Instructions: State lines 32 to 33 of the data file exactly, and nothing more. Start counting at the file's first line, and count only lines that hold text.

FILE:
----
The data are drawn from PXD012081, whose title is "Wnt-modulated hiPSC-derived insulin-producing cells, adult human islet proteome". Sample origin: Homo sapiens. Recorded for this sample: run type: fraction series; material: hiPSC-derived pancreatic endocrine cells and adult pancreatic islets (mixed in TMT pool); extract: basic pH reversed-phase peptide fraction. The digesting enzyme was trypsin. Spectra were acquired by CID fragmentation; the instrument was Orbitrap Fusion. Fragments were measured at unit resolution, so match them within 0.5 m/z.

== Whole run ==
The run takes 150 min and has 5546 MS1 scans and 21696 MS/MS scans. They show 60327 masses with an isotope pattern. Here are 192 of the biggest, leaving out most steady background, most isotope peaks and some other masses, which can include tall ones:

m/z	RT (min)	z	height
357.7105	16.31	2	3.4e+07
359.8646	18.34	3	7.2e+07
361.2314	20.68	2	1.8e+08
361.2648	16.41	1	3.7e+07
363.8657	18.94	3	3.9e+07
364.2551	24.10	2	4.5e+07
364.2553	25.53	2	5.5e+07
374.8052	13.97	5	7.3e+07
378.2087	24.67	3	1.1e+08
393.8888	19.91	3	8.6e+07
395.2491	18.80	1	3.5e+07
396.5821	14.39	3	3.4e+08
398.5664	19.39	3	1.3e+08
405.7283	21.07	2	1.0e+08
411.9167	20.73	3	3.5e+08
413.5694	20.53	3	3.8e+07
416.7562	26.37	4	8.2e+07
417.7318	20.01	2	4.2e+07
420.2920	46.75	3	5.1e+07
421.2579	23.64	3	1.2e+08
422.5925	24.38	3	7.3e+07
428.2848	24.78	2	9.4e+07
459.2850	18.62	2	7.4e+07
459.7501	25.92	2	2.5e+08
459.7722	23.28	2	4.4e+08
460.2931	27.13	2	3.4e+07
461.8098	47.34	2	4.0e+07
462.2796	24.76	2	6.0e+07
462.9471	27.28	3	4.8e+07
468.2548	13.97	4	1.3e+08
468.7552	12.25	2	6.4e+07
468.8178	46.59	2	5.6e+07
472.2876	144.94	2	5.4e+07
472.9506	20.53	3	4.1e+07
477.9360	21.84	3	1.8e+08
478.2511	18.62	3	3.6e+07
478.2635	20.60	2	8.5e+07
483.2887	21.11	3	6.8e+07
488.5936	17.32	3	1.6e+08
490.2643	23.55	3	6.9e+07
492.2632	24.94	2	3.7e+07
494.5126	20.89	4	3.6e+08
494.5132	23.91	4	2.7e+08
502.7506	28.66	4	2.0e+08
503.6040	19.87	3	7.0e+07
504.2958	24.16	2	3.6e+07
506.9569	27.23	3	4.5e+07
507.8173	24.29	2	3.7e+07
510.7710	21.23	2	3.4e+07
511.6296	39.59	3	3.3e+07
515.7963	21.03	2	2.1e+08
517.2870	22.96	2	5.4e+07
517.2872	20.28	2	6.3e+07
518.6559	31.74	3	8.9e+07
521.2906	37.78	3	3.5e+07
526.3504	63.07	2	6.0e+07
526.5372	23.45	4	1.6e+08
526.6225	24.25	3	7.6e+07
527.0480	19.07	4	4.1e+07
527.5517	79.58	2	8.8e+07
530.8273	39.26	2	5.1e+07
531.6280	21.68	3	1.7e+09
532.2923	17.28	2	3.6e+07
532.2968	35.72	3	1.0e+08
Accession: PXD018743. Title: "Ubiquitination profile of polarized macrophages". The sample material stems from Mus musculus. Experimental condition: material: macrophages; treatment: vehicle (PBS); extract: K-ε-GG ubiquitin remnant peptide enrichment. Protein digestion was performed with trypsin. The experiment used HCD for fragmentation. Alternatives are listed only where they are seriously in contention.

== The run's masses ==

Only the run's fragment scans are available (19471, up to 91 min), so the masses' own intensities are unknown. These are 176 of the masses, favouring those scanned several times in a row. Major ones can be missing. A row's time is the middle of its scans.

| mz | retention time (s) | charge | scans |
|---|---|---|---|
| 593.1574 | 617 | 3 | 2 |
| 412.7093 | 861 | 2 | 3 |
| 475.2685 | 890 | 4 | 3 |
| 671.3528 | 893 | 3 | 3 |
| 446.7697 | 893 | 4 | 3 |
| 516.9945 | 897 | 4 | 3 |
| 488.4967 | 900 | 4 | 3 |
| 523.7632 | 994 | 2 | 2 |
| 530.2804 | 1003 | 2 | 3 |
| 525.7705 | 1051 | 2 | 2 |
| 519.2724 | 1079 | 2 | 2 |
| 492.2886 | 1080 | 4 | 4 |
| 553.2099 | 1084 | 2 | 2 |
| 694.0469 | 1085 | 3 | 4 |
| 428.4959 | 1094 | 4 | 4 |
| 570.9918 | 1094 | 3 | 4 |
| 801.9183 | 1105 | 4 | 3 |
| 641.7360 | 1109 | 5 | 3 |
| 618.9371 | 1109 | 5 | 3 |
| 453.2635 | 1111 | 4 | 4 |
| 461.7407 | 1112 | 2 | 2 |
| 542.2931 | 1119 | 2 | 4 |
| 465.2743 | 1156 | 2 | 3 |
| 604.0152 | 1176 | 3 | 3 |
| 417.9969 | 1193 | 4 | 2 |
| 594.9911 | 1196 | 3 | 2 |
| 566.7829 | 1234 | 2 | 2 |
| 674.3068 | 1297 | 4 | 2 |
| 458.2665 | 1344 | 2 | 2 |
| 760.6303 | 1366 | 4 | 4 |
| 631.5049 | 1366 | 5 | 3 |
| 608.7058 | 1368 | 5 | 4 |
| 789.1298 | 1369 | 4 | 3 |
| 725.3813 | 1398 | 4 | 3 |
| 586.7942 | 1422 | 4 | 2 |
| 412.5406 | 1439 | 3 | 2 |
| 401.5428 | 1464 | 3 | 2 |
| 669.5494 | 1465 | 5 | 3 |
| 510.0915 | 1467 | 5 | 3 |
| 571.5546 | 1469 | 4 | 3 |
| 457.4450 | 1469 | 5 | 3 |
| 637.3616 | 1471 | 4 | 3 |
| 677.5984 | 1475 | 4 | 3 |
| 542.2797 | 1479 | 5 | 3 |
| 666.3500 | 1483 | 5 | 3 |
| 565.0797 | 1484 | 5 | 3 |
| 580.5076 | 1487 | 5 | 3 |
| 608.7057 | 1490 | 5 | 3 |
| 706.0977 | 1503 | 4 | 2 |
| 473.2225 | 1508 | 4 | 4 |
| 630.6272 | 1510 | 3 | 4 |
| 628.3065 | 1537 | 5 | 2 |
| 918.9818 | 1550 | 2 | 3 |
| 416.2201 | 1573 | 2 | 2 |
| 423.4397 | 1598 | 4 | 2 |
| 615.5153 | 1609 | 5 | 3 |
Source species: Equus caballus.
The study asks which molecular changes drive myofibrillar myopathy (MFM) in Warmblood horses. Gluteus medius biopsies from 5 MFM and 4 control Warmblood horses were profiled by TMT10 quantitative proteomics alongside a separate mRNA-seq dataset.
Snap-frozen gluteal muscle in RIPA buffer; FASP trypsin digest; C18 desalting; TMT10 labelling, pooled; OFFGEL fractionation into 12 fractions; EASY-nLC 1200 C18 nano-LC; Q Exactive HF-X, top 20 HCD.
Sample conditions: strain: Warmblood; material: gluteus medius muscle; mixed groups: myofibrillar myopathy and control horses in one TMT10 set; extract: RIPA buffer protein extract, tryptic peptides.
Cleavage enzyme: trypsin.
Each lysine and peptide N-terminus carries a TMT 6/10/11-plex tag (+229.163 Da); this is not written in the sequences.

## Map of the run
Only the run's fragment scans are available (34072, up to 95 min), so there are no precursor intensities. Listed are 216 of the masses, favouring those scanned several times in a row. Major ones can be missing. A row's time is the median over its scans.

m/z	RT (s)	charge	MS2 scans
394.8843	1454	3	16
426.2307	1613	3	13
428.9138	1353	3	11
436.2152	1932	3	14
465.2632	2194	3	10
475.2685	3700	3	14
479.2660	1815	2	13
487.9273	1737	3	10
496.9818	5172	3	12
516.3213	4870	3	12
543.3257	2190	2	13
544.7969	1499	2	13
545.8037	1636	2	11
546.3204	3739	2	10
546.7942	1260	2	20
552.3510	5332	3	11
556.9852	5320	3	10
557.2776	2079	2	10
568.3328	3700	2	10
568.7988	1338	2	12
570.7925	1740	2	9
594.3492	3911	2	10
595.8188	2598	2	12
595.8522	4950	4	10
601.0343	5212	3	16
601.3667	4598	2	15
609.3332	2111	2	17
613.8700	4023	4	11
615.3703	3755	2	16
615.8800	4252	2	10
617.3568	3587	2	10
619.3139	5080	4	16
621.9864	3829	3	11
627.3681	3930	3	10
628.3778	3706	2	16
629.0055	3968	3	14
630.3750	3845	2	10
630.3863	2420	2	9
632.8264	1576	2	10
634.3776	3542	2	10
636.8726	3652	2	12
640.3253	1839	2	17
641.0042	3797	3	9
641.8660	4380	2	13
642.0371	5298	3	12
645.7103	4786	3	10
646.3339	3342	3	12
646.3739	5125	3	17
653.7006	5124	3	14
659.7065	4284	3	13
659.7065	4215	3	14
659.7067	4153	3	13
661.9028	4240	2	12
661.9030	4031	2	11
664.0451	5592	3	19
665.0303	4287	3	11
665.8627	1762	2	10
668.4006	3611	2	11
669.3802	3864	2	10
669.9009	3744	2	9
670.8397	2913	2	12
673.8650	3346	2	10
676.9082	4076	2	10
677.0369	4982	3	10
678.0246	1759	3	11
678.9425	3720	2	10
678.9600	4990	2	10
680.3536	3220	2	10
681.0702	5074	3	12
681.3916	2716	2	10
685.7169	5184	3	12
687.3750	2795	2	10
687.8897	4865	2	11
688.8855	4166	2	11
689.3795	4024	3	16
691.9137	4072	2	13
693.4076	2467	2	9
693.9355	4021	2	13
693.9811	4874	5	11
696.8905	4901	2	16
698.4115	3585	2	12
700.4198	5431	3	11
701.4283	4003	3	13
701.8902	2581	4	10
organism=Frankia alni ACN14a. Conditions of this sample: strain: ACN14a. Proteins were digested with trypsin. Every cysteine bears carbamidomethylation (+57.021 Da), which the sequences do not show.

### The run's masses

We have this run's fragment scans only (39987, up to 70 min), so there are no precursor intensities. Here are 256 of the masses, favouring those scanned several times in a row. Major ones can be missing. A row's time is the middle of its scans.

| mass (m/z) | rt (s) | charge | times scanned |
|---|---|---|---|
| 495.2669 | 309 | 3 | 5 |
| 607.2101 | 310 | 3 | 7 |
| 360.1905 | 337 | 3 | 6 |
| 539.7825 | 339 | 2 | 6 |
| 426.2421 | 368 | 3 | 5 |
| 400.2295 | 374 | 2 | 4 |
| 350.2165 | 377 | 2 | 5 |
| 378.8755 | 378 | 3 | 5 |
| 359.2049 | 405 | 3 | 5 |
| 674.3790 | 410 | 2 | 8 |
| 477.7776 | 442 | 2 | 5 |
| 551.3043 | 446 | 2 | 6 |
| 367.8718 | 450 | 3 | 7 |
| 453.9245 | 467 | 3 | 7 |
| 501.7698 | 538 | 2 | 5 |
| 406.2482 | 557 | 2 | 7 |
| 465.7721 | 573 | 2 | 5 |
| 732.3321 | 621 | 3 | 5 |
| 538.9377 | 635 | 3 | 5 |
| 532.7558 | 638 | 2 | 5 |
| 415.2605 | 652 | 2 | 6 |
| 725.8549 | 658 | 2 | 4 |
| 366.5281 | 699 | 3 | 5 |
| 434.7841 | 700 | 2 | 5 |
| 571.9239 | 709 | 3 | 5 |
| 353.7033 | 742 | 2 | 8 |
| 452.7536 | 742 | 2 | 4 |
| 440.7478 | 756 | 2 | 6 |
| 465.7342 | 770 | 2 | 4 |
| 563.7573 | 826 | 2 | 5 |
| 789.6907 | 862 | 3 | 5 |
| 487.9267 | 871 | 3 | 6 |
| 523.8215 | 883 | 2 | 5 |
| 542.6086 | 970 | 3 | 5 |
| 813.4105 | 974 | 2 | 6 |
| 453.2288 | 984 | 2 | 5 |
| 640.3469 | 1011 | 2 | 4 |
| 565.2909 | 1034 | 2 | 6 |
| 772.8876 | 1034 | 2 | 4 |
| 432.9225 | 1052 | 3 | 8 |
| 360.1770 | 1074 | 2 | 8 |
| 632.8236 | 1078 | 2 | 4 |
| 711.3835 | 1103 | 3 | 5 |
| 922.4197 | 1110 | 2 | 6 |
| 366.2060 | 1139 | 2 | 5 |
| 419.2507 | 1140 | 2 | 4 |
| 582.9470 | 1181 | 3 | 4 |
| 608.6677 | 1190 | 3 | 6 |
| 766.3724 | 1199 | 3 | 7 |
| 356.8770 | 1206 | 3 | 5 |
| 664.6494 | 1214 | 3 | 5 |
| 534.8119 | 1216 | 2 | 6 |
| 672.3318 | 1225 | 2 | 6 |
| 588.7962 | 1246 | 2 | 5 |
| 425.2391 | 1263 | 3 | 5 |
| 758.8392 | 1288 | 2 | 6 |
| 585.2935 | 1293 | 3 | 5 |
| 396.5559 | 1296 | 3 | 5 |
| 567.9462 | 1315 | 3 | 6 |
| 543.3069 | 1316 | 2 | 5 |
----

462.2796	24.76	2	6.0e+07
462.9471	27.28	3	4.8e+07